In these five related essays, Sri Aurobindo affirms the importance of ideals for the progress of humanity. He also examines the Eastern and Western conceptions of progress and concludes that the problem facing man is to find the means and motives by which his external life and his society may be progressively remoulded in the truth of the spirit and move towards the utmost possible harmony of individual freedom and social unity.
“Ideals are truths that have not yet effected themselves for man, the realities of a higher plane of existence which have yet to fulfil themselves on this lower plane of life and matter, our present field of operation. To the pragmatic intellect which takes its stand upon the ever-changing present, ideals are not truths, not realities, they are at most potentialities of future truth and only become real when they are visible in the external fact as work of force accomplished. But to the mind which is able to draw back from the flux of force in the material universe, to the consciousness which is not imprisoned in its own workings or carried along in their flood but is able to envelop, hold and comprehend them, to the soul that is not merely the subject and instrument of the world-force but can reflect something of that Master-Consciousness which controls and uses it, the ideal present to its inner vision is a greater reality than the changing fact obvious to its outer senses. The Idea is not a reflection of the external fact which it so much exceeds; rather the fact is only a partial reflection of the Idea which has created it.”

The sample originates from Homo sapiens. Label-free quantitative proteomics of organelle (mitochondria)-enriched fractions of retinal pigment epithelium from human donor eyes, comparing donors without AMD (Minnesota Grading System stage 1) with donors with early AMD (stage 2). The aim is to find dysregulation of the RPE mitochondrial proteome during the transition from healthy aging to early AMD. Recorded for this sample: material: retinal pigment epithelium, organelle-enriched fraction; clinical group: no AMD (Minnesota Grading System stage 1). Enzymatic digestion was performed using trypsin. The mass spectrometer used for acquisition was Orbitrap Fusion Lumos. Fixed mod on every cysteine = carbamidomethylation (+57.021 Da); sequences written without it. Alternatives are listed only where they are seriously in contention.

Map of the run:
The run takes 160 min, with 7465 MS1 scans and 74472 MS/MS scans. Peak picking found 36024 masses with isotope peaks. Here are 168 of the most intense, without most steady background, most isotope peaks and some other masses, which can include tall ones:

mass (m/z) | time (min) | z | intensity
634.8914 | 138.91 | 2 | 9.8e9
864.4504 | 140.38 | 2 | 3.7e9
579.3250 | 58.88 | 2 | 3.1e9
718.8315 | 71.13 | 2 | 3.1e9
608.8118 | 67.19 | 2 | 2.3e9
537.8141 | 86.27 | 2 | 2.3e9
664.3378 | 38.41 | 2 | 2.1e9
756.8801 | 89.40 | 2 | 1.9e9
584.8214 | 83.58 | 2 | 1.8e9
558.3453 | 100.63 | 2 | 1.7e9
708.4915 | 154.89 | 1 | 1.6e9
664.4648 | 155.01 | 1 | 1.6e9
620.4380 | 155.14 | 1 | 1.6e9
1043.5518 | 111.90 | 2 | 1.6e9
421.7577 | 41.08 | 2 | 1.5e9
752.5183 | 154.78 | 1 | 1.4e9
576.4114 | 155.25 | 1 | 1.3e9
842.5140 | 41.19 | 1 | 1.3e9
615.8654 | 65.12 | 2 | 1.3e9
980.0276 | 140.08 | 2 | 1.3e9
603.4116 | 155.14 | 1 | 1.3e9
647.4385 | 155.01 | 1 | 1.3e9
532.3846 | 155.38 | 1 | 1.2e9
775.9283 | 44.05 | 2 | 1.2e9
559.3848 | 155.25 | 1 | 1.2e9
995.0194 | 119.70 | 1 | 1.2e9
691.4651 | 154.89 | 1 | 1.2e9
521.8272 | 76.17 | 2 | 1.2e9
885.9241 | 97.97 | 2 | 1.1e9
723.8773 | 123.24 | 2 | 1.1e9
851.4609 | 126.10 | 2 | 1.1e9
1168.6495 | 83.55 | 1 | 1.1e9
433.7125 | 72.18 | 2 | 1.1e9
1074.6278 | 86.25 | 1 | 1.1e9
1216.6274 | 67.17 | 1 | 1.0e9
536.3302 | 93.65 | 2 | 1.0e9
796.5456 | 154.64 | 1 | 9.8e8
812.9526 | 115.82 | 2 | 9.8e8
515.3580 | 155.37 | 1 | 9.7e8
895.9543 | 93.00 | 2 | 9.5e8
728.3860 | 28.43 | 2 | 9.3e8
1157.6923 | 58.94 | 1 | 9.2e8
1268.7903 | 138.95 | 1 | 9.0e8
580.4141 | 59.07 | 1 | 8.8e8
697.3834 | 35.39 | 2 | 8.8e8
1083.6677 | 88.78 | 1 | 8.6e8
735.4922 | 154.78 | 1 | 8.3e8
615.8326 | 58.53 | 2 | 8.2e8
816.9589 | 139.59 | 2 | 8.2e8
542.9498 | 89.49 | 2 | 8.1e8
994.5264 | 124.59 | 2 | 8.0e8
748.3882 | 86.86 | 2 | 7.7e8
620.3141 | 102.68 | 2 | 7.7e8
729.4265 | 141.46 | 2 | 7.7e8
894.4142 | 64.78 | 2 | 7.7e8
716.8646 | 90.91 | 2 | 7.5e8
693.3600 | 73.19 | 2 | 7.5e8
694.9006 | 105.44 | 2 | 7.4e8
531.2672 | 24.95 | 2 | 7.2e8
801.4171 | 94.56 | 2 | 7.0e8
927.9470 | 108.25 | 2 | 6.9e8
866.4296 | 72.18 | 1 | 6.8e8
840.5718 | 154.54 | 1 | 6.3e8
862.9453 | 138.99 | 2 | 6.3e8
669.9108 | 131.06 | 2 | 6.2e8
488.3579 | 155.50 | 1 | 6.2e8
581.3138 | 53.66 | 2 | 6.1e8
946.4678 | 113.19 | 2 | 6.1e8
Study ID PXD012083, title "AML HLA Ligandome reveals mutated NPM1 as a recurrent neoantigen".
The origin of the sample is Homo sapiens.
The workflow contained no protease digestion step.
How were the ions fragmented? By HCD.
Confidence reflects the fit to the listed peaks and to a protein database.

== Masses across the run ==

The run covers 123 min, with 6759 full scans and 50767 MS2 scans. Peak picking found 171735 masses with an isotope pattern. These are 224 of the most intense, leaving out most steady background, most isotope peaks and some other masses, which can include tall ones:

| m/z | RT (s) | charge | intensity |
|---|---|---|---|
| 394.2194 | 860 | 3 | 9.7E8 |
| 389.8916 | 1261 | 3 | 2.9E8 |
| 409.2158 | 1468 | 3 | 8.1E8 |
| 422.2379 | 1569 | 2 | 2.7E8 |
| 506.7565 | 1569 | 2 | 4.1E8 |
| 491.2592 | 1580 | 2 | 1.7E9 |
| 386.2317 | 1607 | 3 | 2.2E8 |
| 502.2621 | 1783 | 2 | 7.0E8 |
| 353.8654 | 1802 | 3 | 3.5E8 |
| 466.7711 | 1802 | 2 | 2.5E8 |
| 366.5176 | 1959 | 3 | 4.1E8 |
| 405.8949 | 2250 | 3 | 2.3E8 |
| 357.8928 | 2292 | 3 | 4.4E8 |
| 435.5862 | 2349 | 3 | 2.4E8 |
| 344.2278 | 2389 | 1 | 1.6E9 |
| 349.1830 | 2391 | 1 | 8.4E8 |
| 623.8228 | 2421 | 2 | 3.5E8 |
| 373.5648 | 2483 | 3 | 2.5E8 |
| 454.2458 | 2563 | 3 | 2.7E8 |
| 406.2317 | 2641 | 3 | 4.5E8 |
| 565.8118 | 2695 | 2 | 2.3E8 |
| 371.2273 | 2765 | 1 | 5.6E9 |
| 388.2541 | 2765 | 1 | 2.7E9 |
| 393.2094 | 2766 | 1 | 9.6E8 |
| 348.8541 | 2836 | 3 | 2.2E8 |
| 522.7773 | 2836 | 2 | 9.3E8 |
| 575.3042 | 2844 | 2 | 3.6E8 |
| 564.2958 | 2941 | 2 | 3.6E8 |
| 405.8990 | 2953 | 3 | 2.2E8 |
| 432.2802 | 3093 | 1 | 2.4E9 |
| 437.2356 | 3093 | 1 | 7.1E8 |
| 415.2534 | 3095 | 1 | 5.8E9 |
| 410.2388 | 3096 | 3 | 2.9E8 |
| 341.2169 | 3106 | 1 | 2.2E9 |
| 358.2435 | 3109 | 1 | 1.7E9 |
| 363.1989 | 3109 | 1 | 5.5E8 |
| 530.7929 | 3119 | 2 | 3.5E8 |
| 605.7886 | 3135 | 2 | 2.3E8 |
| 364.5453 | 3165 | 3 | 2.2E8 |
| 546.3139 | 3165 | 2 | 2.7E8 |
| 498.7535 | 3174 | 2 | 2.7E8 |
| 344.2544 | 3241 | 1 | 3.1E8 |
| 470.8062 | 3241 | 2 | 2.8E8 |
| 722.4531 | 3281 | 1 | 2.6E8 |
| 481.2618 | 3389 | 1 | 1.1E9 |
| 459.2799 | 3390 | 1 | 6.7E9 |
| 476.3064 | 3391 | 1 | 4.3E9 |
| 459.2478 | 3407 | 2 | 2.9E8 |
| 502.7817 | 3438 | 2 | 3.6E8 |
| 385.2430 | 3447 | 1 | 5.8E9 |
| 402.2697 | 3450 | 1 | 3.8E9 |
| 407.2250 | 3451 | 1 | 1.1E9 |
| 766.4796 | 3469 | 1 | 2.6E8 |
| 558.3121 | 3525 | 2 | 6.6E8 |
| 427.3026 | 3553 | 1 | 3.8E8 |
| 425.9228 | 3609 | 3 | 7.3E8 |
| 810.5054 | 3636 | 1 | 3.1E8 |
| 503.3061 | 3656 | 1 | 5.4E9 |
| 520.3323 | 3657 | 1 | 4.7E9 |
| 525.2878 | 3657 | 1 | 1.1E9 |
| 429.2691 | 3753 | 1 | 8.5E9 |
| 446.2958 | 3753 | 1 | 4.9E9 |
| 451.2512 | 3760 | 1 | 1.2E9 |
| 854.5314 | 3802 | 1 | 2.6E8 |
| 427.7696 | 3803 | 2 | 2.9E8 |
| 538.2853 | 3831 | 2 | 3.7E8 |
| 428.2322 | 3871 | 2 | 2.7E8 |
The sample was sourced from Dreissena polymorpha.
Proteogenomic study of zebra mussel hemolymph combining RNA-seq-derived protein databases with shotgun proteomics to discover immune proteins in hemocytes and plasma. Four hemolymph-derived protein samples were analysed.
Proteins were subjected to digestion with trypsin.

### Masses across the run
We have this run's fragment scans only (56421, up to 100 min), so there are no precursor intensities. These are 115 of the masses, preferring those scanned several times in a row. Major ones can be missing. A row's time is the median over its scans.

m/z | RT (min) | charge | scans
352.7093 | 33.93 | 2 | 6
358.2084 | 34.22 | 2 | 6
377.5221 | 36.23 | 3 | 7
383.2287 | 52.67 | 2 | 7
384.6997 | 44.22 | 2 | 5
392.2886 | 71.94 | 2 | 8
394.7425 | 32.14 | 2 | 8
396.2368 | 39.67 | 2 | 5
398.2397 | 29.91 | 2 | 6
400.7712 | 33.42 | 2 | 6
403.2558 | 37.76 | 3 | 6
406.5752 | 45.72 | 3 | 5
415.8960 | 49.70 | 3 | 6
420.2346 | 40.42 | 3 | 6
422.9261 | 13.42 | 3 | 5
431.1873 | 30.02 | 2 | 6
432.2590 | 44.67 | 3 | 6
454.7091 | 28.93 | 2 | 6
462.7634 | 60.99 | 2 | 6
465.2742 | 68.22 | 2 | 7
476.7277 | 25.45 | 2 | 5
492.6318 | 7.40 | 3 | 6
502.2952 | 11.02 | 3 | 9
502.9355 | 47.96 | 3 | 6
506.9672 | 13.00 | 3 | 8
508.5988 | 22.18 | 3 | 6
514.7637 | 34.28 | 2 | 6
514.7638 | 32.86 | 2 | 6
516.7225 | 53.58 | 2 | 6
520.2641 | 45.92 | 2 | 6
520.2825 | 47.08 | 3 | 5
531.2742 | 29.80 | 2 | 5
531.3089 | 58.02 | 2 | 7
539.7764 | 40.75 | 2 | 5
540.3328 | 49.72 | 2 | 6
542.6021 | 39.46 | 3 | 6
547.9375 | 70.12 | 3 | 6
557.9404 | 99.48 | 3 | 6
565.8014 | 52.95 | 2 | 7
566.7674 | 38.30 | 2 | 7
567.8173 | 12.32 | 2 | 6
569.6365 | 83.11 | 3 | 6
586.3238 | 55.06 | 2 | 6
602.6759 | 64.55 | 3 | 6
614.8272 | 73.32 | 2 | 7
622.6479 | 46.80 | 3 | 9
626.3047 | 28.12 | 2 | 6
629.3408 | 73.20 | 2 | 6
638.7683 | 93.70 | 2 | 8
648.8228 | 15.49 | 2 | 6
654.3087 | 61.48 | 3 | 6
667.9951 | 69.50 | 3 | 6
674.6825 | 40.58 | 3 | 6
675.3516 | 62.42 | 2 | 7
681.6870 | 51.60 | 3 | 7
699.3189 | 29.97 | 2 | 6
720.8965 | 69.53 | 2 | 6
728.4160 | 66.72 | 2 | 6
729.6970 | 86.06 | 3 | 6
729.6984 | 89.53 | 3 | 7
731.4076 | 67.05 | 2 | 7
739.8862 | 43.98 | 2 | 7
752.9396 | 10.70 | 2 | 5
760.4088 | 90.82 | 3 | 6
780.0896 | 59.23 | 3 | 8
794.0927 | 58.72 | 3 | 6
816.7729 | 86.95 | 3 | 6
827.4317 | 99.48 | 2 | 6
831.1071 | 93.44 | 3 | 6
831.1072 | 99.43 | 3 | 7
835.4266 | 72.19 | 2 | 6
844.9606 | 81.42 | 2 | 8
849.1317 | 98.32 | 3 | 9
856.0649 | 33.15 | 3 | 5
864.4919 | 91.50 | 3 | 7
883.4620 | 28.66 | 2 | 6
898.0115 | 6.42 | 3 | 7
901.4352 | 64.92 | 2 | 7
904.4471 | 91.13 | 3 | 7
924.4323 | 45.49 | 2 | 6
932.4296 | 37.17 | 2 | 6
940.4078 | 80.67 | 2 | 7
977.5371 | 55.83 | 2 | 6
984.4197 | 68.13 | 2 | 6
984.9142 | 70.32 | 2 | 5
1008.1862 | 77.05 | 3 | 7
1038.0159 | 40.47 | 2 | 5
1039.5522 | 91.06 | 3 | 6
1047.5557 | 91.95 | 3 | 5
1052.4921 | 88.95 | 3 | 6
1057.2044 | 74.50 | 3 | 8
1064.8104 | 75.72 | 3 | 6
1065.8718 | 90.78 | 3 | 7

Sri Aurobindo, “On Ideals and Progress”, Ideal and Progress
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